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Review: Pet Sematary – “Spine-twistingly scary”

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The new version of Stephen King’s Pet Sematary is directed by the guys behind the awesome Starry Eyes: Kevin Kölsch and Dennis Widmyer, and written by Jeff Buhler. Buhler wrote the weird-cool adaptation of Clive Barker’s Midnight Meat Train, and is now having a moment having scripted this as well as the incoming The Prodigy (about a creepy kid – not a rushed out Keith Flint biopic) and the new Jacob’s Ladder.

Leaving the city to spend more time with his family, Doctor Louis Creed (Jason Clarke – Zero Dark Thirty) moves to a Maine small town deep in Stephen King country with his wife Rachel (Amy Seimetz – Alien: Covenant) and their kids Ellie and Gage.

The Creed’s quickly become besties with their lonely elderly neighbour Judd (John Lithgow – Blow Out) and learn that as well as being on a busy main road, their property backs onto a creepy burial ground for the neighbourhood kids’ deceased critters. These things may be important later.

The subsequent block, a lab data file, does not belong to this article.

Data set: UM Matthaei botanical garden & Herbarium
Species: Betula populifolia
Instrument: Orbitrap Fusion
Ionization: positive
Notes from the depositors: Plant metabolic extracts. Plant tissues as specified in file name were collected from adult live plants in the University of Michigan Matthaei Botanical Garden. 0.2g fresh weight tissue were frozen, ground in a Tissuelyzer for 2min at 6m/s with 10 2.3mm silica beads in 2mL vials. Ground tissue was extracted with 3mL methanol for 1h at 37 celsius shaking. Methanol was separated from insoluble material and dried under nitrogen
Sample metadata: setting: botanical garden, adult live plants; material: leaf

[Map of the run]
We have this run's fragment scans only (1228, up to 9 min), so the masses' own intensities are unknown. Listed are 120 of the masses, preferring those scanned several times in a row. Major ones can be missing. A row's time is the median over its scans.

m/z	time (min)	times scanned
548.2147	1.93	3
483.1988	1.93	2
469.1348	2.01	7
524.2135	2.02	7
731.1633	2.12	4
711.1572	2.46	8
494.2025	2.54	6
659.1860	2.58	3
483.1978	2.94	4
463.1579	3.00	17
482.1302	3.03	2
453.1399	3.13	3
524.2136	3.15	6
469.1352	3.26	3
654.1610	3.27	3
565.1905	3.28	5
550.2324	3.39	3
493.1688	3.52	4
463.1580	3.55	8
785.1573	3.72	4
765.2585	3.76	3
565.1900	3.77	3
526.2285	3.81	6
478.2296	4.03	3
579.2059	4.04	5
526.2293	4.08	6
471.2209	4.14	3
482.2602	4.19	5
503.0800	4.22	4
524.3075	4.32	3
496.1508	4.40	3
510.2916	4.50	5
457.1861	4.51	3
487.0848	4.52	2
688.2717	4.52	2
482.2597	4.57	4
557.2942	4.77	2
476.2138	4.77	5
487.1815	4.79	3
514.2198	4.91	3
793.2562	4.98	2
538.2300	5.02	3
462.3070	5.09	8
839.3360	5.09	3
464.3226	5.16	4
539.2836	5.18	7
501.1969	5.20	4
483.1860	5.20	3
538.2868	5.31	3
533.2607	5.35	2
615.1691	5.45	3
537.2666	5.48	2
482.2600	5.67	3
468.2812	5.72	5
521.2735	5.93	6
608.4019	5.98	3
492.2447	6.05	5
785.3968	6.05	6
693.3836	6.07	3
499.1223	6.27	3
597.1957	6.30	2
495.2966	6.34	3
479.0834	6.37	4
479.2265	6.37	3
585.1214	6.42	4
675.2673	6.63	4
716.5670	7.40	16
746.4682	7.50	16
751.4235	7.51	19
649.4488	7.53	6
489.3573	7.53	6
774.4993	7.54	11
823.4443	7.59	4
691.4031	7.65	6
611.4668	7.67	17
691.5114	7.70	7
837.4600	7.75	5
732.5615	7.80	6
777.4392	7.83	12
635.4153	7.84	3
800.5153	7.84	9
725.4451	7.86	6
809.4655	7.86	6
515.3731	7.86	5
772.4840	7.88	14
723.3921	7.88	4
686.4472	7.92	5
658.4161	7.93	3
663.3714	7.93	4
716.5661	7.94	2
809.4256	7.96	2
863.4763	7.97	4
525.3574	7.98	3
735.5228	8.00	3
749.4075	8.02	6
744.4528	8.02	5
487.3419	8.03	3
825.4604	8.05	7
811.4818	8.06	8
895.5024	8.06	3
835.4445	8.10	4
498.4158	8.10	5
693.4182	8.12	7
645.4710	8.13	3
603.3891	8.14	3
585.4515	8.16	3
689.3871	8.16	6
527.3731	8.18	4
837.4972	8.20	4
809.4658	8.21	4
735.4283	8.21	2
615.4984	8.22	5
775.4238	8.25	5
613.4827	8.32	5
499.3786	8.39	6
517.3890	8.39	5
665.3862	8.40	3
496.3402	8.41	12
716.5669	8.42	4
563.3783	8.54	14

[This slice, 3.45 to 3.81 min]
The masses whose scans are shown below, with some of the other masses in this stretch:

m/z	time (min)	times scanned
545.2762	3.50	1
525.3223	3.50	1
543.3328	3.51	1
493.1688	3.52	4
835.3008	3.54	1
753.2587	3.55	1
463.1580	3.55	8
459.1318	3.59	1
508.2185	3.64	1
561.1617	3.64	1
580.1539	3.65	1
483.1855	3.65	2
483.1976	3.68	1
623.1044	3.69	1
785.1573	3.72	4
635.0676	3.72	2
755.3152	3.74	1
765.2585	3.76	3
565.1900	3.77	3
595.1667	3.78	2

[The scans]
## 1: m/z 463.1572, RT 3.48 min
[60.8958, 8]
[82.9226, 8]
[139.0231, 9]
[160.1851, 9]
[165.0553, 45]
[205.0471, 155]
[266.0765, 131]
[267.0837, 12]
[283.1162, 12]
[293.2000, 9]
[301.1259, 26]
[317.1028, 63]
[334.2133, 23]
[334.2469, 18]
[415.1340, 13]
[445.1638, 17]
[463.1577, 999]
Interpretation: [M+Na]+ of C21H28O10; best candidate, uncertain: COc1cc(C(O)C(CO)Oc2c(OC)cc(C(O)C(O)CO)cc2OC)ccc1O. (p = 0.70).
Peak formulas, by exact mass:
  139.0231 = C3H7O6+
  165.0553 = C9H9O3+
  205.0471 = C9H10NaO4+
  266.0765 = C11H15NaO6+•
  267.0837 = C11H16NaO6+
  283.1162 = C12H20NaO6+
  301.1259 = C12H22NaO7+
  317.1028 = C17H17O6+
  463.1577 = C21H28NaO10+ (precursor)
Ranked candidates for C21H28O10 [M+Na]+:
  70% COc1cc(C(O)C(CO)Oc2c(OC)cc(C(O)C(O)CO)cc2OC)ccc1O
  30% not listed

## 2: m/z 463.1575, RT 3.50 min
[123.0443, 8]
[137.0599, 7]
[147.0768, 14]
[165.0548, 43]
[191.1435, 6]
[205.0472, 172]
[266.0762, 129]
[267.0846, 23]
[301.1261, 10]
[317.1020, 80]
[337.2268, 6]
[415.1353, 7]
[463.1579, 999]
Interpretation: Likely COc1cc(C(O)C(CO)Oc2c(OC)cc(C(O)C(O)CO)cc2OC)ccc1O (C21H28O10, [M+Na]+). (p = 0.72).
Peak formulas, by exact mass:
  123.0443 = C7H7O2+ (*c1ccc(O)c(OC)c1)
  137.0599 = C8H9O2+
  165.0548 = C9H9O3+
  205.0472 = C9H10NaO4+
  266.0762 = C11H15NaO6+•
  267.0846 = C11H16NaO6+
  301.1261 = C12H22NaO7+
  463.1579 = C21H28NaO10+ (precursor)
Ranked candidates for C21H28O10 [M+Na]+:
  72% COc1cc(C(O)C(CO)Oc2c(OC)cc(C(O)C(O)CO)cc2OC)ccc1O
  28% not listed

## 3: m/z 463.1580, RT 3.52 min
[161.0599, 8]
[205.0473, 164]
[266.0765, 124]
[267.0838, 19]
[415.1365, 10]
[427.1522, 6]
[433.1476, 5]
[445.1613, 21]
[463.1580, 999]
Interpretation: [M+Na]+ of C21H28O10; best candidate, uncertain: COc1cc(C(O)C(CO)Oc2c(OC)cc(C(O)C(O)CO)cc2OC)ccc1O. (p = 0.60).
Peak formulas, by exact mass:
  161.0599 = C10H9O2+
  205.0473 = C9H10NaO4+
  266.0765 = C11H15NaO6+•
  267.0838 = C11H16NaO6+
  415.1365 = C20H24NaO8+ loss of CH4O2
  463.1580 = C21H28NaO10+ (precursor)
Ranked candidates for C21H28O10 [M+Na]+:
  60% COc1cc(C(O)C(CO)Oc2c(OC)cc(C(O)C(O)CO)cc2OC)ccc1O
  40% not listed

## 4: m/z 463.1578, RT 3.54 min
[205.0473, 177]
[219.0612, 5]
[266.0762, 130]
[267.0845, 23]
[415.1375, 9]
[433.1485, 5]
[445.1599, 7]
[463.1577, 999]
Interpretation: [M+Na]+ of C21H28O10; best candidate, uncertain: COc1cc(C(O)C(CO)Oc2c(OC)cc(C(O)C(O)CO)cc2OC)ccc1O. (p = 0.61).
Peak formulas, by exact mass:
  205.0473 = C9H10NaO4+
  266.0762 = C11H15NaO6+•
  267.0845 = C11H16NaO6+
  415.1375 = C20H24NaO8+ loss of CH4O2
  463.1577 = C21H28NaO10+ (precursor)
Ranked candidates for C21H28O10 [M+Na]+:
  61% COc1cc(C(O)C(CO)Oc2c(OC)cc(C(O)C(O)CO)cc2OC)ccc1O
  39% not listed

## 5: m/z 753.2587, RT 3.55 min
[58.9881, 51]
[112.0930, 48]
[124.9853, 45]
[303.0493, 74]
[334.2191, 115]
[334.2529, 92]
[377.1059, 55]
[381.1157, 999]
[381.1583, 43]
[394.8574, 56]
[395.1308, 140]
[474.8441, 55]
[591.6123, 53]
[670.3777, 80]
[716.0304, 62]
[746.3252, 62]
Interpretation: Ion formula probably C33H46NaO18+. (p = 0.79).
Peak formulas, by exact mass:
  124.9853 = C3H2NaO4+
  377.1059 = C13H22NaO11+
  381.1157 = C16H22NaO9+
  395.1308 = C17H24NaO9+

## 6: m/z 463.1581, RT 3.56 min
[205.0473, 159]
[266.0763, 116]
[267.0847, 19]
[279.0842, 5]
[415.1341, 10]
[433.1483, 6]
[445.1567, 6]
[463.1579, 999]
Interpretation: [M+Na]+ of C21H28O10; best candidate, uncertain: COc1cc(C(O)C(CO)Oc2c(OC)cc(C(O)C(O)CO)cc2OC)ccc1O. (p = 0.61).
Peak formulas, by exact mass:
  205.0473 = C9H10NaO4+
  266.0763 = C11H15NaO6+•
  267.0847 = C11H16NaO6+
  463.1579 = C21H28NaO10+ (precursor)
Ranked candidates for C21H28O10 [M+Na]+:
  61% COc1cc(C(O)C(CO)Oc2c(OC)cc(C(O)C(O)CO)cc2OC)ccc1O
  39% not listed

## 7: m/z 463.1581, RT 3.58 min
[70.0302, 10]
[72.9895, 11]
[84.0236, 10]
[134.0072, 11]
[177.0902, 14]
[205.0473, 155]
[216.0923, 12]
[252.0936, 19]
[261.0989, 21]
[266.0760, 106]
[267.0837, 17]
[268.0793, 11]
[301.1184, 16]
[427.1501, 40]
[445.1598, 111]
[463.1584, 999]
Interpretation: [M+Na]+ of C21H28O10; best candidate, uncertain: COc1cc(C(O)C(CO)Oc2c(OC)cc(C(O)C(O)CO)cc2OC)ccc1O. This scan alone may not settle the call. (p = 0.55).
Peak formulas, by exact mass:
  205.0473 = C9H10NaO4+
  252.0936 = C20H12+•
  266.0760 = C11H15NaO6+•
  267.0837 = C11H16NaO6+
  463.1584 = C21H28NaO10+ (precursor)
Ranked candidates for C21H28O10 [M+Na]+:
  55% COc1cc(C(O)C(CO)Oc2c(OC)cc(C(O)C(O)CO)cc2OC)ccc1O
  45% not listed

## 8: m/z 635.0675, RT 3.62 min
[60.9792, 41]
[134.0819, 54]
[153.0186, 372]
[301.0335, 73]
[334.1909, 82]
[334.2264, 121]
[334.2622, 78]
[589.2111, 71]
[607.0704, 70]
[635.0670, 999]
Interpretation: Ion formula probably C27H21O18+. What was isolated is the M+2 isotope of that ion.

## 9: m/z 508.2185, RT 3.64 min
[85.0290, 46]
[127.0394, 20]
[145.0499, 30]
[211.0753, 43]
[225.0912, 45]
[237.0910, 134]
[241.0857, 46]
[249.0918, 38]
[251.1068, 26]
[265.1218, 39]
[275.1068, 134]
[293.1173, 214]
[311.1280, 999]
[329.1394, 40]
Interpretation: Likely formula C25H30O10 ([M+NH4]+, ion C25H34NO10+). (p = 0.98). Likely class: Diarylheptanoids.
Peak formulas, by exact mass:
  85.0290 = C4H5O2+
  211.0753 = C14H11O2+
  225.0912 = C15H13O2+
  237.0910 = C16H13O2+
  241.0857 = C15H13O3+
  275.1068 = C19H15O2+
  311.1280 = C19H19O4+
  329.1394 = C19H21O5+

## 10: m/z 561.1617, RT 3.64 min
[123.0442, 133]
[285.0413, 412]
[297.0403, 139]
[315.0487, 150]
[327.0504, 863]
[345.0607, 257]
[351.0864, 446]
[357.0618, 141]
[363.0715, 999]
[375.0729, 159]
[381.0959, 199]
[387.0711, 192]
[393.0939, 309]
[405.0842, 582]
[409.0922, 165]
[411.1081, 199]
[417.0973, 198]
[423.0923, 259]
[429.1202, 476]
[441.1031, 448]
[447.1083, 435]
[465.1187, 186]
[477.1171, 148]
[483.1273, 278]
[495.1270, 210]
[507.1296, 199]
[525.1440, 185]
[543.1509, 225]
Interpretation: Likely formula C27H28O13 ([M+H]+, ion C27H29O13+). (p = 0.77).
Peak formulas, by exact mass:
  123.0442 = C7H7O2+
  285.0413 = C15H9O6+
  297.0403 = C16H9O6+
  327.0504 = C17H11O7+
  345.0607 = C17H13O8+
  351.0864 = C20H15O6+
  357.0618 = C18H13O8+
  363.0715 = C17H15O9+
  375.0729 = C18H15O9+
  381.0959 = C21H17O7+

Ellie and Judd become fast friends, so after her beloved cat Church is killed by a truck Judd lets Louis in on the secret of the Pet Sematary: that if you bury something on the other side of the deadfall – it will come back. Church does return. Just a bit angry, manky and scratchy. So when Ellie tragically dies too Louis begins to think the unthinkable, but will soon learn that sometimes dead is better.

Pet Sematary is not only exceptionally atmospheric and exceptionally scary, but it is also full of surprises, misdirects and teases for those familiar with the book or first film. The tension is well drawn out and Kölsch and Widmyer are not afraid to take a beat to let the dust settle or for you to start worrying about what is coming next and where this is leading.

Some of the jump scares are huge and even work on an extra level if you are already familiar with the material. Elements you may be expecting happen at different times or are given a new spin to keep you on your toes and the edge of your seat.

Rachel Creed’s role has been expanded and made more important which is another positive and the malevolent Church the cat steals every scene he’s in. Jeté Laurence is terrific as Ellie: making you love her to bits – as Judd does – before scaring the life out of you whenever she is onscreen in the second half. Speaking of Judd, Lithgow is gifted a cracking The Crown joke and gives a brilliant rendition of Stephen King’s patented Maine “Ayuh” accent.

The make-up effects are suitably grisly, and there’s a great grimy quality to events throughout. This Pet Sematary is not afraid to get grave dirt under its fingernails as Kölsch and Widmyer take the film to some awful and unforgettable places. Spine-twistingly scary and with jumps that will hit you like a truck, the new Pet Sematary proves that sometimes remake is better.

Pet Sematary is released in the UK on the 4th of April.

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